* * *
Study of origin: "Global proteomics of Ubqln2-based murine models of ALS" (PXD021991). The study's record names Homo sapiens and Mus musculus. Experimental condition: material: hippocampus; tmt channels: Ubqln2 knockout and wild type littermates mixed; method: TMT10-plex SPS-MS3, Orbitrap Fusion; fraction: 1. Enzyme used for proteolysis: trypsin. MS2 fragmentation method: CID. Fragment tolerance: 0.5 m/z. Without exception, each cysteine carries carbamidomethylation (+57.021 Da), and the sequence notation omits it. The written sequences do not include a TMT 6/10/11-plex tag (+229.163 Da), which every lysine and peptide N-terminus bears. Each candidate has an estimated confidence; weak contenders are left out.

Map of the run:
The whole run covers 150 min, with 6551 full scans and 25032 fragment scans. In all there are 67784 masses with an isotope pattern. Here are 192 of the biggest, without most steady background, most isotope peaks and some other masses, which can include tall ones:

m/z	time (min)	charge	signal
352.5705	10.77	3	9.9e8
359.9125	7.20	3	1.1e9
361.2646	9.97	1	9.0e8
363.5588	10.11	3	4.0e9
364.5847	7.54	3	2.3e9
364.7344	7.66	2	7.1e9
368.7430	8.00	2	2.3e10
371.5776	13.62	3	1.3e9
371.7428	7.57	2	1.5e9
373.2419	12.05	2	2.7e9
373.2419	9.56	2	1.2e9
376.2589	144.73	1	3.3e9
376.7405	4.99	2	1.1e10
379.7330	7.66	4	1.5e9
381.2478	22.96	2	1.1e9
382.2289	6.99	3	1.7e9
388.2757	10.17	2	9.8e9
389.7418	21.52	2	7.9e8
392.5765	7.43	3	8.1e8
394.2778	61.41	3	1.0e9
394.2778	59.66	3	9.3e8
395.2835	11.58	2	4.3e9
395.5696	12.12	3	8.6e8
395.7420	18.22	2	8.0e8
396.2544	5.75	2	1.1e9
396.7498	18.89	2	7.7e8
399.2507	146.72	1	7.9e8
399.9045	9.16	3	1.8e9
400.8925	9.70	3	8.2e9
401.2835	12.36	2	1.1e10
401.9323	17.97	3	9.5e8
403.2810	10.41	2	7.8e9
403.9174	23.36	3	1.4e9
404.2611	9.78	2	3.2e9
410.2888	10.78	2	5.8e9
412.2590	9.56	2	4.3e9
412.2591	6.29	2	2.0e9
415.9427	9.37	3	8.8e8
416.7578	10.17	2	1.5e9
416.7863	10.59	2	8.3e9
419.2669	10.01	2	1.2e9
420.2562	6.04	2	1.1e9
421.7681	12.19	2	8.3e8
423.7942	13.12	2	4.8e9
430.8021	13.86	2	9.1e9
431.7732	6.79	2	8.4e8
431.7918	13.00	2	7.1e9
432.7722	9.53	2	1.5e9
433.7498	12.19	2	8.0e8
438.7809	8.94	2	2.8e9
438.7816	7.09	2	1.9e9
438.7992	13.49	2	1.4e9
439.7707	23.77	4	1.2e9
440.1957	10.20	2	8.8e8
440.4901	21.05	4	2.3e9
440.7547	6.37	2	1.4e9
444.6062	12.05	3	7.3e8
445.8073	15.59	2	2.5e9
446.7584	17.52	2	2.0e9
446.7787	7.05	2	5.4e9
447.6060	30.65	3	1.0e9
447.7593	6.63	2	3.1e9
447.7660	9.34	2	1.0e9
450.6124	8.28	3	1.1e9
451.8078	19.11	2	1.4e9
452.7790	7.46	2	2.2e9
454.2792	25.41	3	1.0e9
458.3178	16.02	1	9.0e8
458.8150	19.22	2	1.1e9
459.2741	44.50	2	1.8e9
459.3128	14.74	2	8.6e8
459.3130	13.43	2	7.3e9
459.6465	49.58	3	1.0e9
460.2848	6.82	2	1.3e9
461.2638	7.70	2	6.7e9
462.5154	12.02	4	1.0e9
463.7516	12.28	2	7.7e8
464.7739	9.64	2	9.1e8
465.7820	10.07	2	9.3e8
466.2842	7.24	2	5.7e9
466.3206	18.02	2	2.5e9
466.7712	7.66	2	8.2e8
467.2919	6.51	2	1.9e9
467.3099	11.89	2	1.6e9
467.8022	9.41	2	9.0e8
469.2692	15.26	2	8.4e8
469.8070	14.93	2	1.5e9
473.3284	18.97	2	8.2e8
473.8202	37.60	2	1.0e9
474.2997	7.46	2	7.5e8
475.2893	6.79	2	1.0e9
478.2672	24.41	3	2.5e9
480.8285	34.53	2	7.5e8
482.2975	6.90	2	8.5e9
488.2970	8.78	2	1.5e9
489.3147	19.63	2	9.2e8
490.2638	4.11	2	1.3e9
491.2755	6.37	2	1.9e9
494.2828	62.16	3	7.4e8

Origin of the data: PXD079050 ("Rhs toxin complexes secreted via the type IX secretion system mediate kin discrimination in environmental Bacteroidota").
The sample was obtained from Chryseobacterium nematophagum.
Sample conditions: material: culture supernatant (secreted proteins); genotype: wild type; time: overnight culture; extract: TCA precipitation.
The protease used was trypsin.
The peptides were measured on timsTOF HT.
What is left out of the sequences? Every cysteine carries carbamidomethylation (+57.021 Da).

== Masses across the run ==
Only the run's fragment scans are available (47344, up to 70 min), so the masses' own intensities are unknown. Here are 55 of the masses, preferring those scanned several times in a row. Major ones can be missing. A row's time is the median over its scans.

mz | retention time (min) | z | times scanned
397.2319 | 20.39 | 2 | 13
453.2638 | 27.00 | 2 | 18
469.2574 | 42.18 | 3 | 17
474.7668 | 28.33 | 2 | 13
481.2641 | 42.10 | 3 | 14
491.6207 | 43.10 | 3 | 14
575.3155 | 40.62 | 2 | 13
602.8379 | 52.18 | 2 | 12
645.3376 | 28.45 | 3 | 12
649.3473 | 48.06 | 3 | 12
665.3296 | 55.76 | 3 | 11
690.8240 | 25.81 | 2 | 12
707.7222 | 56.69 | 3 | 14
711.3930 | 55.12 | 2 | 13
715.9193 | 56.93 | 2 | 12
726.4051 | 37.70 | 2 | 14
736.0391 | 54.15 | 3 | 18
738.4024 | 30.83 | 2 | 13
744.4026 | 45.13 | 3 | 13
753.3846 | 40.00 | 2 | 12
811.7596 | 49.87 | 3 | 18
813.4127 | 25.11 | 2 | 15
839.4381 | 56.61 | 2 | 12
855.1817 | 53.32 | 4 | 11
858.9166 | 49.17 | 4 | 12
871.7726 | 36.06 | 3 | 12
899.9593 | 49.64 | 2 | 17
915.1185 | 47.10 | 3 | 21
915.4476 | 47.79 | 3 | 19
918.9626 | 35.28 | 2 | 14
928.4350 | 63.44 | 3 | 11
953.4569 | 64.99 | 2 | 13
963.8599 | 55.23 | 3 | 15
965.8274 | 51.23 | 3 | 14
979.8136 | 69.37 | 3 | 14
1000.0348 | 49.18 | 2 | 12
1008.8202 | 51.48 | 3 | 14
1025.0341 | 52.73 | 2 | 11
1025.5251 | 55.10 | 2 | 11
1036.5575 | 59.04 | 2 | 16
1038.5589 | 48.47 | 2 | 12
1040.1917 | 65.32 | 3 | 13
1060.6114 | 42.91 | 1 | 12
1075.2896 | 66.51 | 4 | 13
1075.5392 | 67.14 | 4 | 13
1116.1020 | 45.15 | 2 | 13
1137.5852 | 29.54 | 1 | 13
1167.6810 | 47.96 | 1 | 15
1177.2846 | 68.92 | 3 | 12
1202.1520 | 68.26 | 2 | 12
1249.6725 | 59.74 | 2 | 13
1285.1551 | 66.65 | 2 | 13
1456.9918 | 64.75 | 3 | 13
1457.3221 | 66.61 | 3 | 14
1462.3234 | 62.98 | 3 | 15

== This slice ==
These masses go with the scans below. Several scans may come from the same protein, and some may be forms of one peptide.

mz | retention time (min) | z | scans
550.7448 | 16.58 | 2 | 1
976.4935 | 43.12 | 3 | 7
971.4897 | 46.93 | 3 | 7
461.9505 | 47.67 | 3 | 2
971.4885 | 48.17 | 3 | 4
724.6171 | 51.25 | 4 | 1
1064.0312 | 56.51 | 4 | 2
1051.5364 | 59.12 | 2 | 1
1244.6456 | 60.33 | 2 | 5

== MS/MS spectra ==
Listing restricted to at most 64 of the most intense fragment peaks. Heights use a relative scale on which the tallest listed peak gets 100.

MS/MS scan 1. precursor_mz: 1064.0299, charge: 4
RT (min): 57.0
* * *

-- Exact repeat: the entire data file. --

Study of origin: "Global proteomics of Ubqln2-based murine models of ALS" (PXD021991). The study's record names Homo sapiens and Mus musculus. Experimental condition: material: hippocampus; tmt channels: Ubqln2 knockout and wild type littermates mixed; method: TMT10-plex SPS-MS3, Orbitrap Fusion; fraction: 1. Enzyme used for proteolysis: trypsin. MS2 fragmentation method: CID. Fragment tolerance: 0.5 m/z. Without exception, each cysteine carries carbamidomethylation (+57.021 Da), and the sequence notation omits it. The written sequences do not include a TMT 6/10/11-plex tag (+229.163 Da), which every lysine and peptide N-terminus bears. Each candidate has an estimated confidence; weak contenders are left out.

Map of the run:
The whole run covers 150 min, with 6551 full scans and 25032 fragment scans. In all there are 67784 masses with an isotope pattern. Here are 192 of the biggest, without most steady background, most isotope peaks and some other masses, which can include tall ones:

m/z	time (min)	charge	signal
352.5705	10.77	3	9.9e8
359.9125	7.20	3	1.1e9
361.2646	9.97	1	9.0e8
363.5588	10.11	3	4.0e9
364.5847	7.54	3	2.3e9
364.7344	7.66	2	7.1e9
368.7430	8.00	2	2.3e10
371.5776	13.62	3	1.3e9
371.7428	7.57	2	1.5e9
373.2419	12.05	2	2.7e9
373.2419	9.56	2	1.2e9
376.2589	144.73	1	3.3e9
376.7405	4.99	2	1.1e10
379.7330	7.66	4	1.5e9
381.2478	22.96	2	1.1e9
382.2289	6.99	3	1.7e9
388.2757	10.17	2	9.8e9
389.7418	21.52	2	7.9e8
392.5765	7.43	3	8.1e8
394.2778	61.41	3	1.0e9
394.2778	59.66	3	9.3e8
395.2835	11.58	2	4.3e9
395.5696	12.12	3	8.6e8
395.7420	18.22	2	8.0e8
396.2544	5.75	2	1.1e9
396.7498	18.89	2	7.7e8
399.2507	146.72	1	7.9e8
399.9045	9.16	3	1.8e9
400.8925	9.70	3	8.2e9
401.2835	12.36	2	1.1e10
401.9323	17.97	3	9.5e8
403.2810	10.41	2	7.8e9
403.9174	23.36	3	1.4e9
404.2611	9.78	2	3.2e9
410.2888	10.78	2	5.8e9
412.2590	9.56	2	4.3e9
412.2591	6.29	2	2.0e9
415.9427	9.37	3	8.8e8
416.7578	10.17	2	1.5e9
416.7863	10.59	2	8.3e9
419.2669	10.01	2	1.2e9
420.2562	6.04	2	1.1e9
421.7681	12.19	2	8.3e8
423.7942	13.12	2	4.8e9
430.8021	13.86	2	9.1e9
431.7732	6.79	2	8.4e8
431.7918	13.00	2	7.1e9
432.7722	9.53	2	1.5e9
433.7498	12.19	2	8.0e8
438.7809	8.94	2	2.8e9
438.7816	7.09	2	1.9e9
438.7992	13.49	2	1.4e9
439.7707	23.77	4	1.2e9
440.1957	10.20	2	8.8e8
440.4901	21.05	4	2.3e9
440.7547	6.37	2	1.4e9
444.6062	12.05	3	7.3e8
445.8073	15.59	2	2.5e9
446.7584	17.52	2	2.0e9
446.7787	7.05	2	5.4e9
447.6060	30.65	3	1.0e9
447.7593	6.63	2	3.1e9
447.7660	9.34	2	1.0e9
450.6124	8.28	3	1.1e9
451.8078	19.11	2	1.4e9
452.7790	7.46	2	2.2e9
454.2792	25.41	3	1.0e9
458.3178	16.02	1	9.0e8
458.8150	19.22	2	1.1e9
459.2741	44.50	2	1.8e9
459.3128	14.74	2	8.6e8
459.3130	13.43	2	7.3e9
459.6465	49.58	3	1.0e9
460.2848	6.82	2	1.3e9
461.2638	7.70	2	6.7e9
462.5154	12.02	4	1.0e9
463.7516	12.28	2	7.7e8
464.7739	9.64	2	9.1e8
465.7820	10.07	2	9.3e8
466.2842	7.24	2	5.7e9
466.3206	18.02	2	2.5e9
466.7712	7.66	2	8.2e8
467.2919	6.51	2	1.9e9
467.3099	11.89	2	1.6e9
467.8022	9.41	2	9.0e8
469.2692	15.26	2	8.4e8
469.8070	14.93	2	1.5e9
473.3284	18.97	2	8.2e8
473.8202	37.60	2	1.0e9
474.2997	7.46	2	7.5e8
475.2893	6.79	2	1.0e9
478.2672	24.41	3	2.5e9
480.8285	34.53	2	7.5e8
482.2975	6.90	2	8.5e9
488.2970	8.78	2	1.5e9
489.3147	19.63	2	9.2e8
490.2638	4.11	2	1.3e9
491.2755	6.37	2	1.9e9
494.2828	62.16	3	7.4e8

Origin of the data: PXD079050 ("Rhs toxin complexes secreted via the type IX secretion system mediate kin discrimination in environmental Bacteroidota").
The sample was obtained from Chryseobacterium nematophagum.
Sample conditions: material: culture supernatant (secreted proteins); genotype: wild type; time: overnight culture; extract: TCA precipitation.
The protease used was trypsin.
The peptides were measured on timsTOF HT.
What is left out of the sequences? Every cysteine carries carbamidomethylation (+57.021 Da).

== Masses across the run ==
Only the run's fragment scans are available (47344, up to 70 min), so the masses' own intensities are unknown. Here are 55 of the masses, preferring those scanned several times in a row. Major ones can be missing. A row's time is the median over its scans.

mz | retention time (min) | z | times scanned
397.2319 | 20.39 | 2 | 13
453.2638 | 27.00 | 2 | 18
469.2574 | 42.18 | 3 | 17
474.7668 | 28.33 | 2 | 13
481.2641 | 42.10 | 3 | 14
491.6207 | 43.10 | 3 | 14
575.3155 | 40.62 | 2 | 13
602.8379 | 52.18 | 2 | 12
645.3376 | 28.45 | 3 | 12
649.3473 | 48.06 | 3 | 12
665.3296 | 55.76 | 3 | 11
690.8240 | 25.81 | 2 | 12
707.7222 | 56.69 | 3 | 14
711.3930 | 55.12 | 2 | 13
715.9193 | 56.93 | 2 | 12
726.4051 | 37.70 | 2 | 14
736.0391 | 54.15 | 3 | 18
738.4024 | 30.83 | 2 | 13
744.4026 | 45.13 | 3 | 13
753.3846 | 40.00 | 2 | 12
811.7596 | 49.87 | 3 | 18
813.4127 | 25.11 | 2 | 15
839.4381 | 56.61 | 2 | 12
855.1817 | 53.32 | 4 | 11
858.9166 | 49.17 | 4 | 12
871.7726 | 36.06 | 3 | 12
899.9593 | 49.64 | 2 | 17
915.1185 | 47.10 | 3 | 21
915.4476 | 47.79 | 3 | 19
918.9626 | 35.28 | 2 | 14
928.4350 | 63.44 | 3 | 11
953.4569 | 64.99 | 2 | 13
963.8599 | 55.23 | 3 | 15
965.8274 | 51.23 | 3 | 14
979.8136 | 69.37 | 3 | 14
1000.0348 | 49.18 | 2 | 12
1008.8202 | 51.48 | 3 | 14
1025.0341 | 52.73 | 2 | 11
1025.5251 | 55.10 | 2 | 11
1036.5575 | 59.04 | 2 | 16
1038.5589 | 48.47 | 2 | 12
1040.1917 | 65.32 | 3 | 13
1060.6114 | 42.91 | 1 | 12
1075.2896 | 66.51 | 4 | 13
1075.5392 | 67.14 | 4 | 13
1116.1020 | 45.15 | 2 | 13
1137.5852 | 29.54 | 1 | 13
1167.6810 | 47.96 | 1 | 15
1177.2846 | 68.92 | 3 | 12
1202.1520 | 68.26 | 2 | 12
1249.6725 | 59.74 | 2 | 13
1285.1551 | 66.65 | 2 | 13
1456.9918 | 64.75 | 3 | 13
1457.3221 | 66.61 | 3 | 14
1462.3234 | 62.98 | 3 | 15

== This slice ==
These masses go with the scans below. Several scans may come from the same protein, and some may be forms of one peptide.

mz | retention time (min) | z | scans
550.7448 | 16.58 | 2 | 1
976.4935 | 43.12 | 3 | 7
971.4897 | 46.93 | 3 | 7
461.9505 | 47.67 | 3 | 2
971.4885 | 48.17 | 3 | 4
724.6171 | 51.25 | 4 | 1
1064.0312 | 56.51 | 4 | 2
1051.5364 | 59.12 | 2 | 1
1244.6456 | 60.33 | 2 | 5

== MS/MS spectra ==
Listing restricted to at most 64 of the most intense fragment peaks. Heights use a relative scale on which the tallest listed peak gets 100.

MS/MS scan 1. precursor_mz: 1064.0299, charge: 4
RT (min): 57.0